Thursday, November 24, 2016

Book Review: FIRST LIGHT

Title: First Light
Author: Bill Rancic
Publisher: GP Putnam's Son
Pages: 320

Kerry, her husband and her ten-year-old son, Jackson, embark on a 5-day road trip to Canada. Their purpose is to attend a memorial service for those who died in Denali Airlines Flight 806, over a decade ago. 

The couple sees the road trip as a good occasion to let Jackson know about that aspect of the past that they have always kept hidden from him.

The first chapter is in the first person point of view of Kerry’s husband. At that point, we do not even know his name. it is only in Chapter 2, that the author moves behind for a wider look, giving us the entire story through the medium of the parents telling young Jackson about what happened before his birth.

We learn the story of Daniel Albrecht and his fiancée, Kerry Egan, both employees of Petrol Inc, the world’s biggest oil company, who are in Alaska in the wake of a huge disaster. At this point the story reads almost newsy.

Their boss, Bob Packer, is making unreasonable demands of them, insisting that they fix the leak and resolve the crisis, so they can all go home.

The other employees include Judy, Kerry’s best friend, and HR head Phil Velez who lost his wife Emily to cancer, while he worked at his previous company. He has joined Petrol, in an attempt to get away from the memories and sorrow and the pity of his former colleagues. At Petrol, Phil feels attracted to Kerry. However, he struggles to control his attraction and ends up behaving in an unfriendly manner with her.

Working against odds, Daniel and his men manage to plug the leak in Alaska. Soon they are all on a plane from Anchorage to Chicago. Aboard the plane, Daniel and Kerry make plans for their wedding, and Kerry reveals the news about her pregnancy.

Shortly thereafter, the plane’s engines fail and the plane crashes, killing many and plunging the remaining in a desperate quest for survival.

The description of the plane crash and its immediate aftermath feels real and heart rending.

Phil is hurt and suffers from internal injuries. Kerry suffers from concussion. A survivor, Beverley, who is a nurse, tends to the injured.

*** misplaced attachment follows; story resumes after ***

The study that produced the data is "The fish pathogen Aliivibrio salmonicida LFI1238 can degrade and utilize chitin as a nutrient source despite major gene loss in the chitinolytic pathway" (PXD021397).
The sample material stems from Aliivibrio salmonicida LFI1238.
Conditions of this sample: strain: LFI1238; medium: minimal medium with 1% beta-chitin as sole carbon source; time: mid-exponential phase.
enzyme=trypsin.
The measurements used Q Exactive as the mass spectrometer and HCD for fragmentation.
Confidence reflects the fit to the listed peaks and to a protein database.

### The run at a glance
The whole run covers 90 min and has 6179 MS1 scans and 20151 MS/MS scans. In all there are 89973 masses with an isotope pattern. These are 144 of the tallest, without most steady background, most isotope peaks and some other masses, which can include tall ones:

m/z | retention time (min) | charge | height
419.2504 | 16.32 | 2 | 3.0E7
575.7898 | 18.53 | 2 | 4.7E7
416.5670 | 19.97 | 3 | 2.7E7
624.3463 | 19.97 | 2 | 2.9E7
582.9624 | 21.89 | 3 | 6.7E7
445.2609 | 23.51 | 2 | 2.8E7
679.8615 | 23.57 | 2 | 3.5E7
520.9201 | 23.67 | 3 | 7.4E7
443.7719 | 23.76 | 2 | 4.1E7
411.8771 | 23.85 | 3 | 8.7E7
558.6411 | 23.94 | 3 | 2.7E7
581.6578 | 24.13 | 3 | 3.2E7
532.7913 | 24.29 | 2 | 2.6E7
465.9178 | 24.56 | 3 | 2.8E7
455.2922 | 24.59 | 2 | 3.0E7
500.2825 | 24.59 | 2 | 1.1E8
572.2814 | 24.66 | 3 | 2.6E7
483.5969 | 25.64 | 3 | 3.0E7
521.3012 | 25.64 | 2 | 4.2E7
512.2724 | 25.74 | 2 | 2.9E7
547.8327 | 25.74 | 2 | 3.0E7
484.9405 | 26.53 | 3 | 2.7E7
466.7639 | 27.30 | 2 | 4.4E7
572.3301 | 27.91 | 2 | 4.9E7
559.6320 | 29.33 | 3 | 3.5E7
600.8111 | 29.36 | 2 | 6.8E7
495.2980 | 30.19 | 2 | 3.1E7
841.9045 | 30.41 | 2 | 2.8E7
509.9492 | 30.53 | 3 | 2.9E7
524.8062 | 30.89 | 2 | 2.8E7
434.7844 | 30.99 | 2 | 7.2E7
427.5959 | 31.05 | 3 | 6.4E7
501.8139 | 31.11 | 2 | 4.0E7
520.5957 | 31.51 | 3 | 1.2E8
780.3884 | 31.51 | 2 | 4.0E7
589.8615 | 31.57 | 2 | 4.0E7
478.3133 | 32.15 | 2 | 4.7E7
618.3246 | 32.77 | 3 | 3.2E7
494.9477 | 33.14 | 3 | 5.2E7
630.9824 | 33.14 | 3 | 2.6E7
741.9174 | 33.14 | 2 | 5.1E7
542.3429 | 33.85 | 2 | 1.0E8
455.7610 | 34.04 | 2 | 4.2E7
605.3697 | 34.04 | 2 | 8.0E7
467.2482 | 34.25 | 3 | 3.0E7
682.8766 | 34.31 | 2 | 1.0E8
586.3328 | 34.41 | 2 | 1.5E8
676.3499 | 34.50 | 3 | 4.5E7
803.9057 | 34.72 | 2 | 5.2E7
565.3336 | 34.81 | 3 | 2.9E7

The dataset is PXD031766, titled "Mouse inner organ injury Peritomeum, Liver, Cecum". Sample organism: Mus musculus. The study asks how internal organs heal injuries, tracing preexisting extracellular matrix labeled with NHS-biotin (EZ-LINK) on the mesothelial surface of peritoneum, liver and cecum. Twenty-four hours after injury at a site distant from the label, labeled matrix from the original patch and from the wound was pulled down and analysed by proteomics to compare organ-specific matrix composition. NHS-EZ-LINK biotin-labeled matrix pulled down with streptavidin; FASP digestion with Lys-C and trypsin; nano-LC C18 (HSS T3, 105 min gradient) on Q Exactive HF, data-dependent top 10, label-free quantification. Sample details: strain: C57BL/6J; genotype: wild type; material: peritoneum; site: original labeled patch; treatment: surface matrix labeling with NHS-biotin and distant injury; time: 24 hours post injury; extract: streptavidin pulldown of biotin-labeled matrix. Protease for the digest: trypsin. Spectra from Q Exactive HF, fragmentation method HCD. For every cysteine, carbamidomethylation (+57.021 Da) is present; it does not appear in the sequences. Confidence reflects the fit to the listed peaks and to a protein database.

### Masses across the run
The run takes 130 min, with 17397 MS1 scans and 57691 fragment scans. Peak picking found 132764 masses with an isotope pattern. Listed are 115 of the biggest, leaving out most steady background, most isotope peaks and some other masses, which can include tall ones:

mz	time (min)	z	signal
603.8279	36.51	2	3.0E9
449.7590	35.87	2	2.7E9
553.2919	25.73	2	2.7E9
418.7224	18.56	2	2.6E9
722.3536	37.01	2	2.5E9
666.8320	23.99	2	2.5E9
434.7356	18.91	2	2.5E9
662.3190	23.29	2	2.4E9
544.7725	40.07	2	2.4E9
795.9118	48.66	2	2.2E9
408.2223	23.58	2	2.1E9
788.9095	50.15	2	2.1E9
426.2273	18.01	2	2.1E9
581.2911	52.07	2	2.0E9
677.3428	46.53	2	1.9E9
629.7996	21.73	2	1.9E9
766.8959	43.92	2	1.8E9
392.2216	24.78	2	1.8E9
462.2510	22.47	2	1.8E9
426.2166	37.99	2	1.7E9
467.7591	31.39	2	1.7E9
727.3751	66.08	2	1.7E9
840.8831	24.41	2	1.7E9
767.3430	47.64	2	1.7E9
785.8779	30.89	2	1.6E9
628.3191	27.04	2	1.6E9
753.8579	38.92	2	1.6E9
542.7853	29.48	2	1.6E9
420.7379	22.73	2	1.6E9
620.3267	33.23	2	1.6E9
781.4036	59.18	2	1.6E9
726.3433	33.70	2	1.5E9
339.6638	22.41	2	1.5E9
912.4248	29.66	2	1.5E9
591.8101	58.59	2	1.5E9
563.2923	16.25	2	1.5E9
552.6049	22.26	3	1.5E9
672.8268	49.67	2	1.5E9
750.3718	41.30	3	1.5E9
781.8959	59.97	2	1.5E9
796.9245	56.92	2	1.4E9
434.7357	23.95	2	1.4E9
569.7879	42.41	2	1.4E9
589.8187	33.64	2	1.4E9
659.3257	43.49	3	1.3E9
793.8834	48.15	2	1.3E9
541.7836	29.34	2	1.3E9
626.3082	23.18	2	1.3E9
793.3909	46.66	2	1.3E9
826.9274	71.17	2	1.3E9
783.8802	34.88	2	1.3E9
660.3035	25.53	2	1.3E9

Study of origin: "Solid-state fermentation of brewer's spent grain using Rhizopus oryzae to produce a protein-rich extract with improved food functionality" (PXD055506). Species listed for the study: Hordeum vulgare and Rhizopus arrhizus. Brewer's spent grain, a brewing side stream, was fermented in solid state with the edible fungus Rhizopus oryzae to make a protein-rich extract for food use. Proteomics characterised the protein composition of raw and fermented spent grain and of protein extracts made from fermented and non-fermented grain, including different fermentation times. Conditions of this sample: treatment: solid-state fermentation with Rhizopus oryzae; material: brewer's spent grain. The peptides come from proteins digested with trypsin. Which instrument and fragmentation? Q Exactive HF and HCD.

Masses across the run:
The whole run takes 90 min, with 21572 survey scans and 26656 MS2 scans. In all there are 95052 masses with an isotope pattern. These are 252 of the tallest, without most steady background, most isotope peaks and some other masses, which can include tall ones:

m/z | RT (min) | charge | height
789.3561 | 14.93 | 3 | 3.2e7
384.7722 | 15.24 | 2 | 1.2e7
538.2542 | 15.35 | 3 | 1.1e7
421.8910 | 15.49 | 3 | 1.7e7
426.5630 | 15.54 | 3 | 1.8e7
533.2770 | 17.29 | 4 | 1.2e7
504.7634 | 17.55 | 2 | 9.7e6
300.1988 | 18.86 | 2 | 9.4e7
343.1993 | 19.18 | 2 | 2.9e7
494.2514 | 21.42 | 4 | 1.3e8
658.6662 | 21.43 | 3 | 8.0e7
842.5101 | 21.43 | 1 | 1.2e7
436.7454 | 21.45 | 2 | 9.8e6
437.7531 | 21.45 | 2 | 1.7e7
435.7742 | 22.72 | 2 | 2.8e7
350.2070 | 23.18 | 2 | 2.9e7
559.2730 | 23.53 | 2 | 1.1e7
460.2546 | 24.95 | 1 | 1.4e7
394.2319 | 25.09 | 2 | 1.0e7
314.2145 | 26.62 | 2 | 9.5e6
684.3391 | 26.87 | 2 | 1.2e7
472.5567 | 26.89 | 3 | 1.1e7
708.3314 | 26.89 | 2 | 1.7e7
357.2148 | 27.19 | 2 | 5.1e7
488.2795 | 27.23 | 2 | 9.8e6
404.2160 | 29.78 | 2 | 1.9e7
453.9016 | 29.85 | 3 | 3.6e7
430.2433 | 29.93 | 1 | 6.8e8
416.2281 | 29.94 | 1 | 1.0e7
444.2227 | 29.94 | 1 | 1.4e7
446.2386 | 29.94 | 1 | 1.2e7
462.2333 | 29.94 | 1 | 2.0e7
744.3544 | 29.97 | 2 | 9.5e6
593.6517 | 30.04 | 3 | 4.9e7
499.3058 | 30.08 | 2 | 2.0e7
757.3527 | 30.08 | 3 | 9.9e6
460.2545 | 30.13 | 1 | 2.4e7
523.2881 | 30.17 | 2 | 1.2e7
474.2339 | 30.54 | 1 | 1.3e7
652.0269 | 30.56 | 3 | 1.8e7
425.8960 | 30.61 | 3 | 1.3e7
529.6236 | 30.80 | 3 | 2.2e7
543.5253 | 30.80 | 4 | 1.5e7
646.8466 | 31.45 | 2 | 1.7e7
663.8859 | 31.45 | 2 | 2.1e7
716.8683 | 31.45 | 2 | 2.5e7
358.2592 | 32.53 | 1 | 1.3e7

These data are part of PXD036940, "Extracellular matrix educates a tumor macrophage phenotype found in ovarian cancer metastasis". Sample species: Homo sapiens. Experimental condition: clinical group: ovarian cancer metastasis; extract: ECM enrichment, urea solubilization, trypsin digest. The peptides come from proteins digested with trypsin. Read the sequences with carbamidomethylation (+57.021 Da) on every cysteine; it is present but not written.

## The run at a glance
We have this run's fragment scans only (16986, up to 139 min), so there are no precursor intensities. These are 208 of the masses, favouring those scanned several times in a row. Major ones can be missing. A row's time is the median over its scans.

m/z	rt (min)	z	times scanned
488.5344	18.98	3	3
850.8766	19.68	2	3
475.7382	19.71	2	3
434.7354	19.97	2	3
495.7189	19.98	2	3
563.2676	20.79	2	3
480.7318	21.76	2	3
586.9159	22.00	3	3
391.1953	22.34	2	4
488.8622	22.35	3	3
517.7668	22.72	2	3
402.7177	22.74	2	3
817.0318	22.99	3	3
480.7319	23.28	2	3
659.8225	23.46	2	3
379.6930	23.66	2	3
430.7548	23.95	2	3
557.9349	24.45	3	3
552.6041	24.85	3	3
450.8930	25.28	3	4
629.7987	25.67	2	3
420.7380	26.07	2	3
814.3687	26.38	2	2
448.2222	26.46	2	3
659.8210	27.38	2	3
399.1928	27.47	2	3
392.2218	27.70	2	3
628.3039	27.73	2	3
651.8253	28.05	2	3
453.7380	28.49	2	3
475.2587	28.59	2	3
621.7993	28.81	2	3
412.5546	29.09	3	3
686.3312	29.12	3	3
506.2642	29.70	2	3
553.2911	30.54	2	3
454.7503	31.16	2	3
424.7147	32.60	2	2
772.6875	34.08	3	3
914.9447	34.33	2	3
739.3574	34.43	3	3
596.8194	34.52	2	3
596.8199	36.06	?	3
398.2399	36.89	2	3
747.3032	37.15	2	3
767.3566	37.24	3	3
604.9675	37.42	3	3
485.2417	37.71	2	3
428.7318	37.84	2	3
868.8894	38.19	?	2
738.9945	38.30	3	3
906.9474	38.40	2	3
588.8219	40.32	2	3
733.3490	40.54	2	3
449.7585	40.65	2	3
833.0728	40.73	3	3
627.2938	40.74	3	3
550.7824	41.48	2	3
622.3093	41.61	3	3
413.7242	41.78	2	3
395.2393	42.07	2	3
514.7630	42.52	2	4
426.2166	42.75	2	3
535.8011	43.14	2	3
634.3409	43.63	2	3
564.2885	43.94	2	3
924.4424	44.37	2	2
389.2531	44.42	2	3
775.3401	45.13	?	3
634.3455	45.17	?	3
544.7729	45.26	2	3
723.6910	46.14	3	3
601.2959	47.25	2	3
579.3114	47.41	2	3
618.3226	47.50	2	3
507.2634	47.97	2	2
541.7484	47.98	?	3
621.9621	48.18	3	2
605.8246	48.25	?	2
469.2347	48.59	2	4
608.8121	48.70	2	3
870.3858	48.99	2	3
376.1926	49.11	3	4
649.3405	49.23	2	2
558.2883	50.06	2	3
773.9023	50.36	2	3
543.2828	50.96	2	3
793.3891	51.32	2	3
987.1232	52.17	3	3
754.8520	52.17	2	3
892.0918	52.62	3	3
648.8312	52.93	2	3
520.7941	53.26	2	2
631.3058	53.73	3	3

Daniel tells Phil to ensure that Kerry does not drop off to sleep, fearing that she might slip into a coma. Leaving them together, he sets out to look for Judy who has disappeared along with the entire tail end of the plane, which has broken off, and to look for his satellite phone. 

While in the tail section, he finds that Judy is dying. The description of Judy’s injury and the possibility of her slow but imminent death made for difficult reading.

The storm and raging snow make it difficult for rescue teams to seek them out. In this scenario, Bob and Daniel set out to seek help.

Outside in the snow, as they trudge weary miles for two days, suffering frostbite and other dangers, Bob turns out to be more a liability than an asset to Daniel.

While Mother Nature plays out her drama, the humans play theirs. The author highlights the physical, mental and emotional distress of the survivors as they struggle to keep themselves alive while waiting for the rescue teams to find them. 

Nerves clash as the need for survival brings out the worst instincts in some people. This gives Phil’s character a chance to redeem himself, to fight off the guilt that has been his since the death of his wife.

I felt conflicted about the character of Daniel. I admired the way he rose to every occasion, looking for food that he could salvage, and helping people. The fact that he is a crisis management professional made his actions believable. But he also got irritating. 

Sure, he was trained to manage crises, but his ability to take charge in all situations jarred. Misfortune could have brought out leadership skills in one of the others too.

On the other, the change that came over Phil was handled well. It was nice to see him, confessing to his worst secret, admitting that he left his sick wife alone for three hours, unable to cope with her mood swings and the almost cruel way in which she lashed out at him. 

The confession, and his subsequent change of character, made him a more endearing character. I began to sympathise with him, see his innate goodness. I also liked the unnamed nurse who understood his situation and didn’t blame him.

The other characters too made their presence felt in a positive manner. Flight attendant Kecia, and passengers, Beverley, small boy Zach and his mother, they all came alive. Even Kerry, even though she spent the greater part of the book in an unconscious state.

The big man who tries to hog the fire, and little Zach, they are all real people. Even Bob has his moment when he apologises to Daniel.

While it is no surprise that they get rescued, given that the book begins with young Jackson learning the story from his parents, the twist is still there, and it took me by surprise.

This was a heartwarming story of courage amid difficulties, and love seeking to triumph over huge odds, that I enjoyed reading.

My prayers for all victims of plane crashes.

 (I got an ARC from First To Read.)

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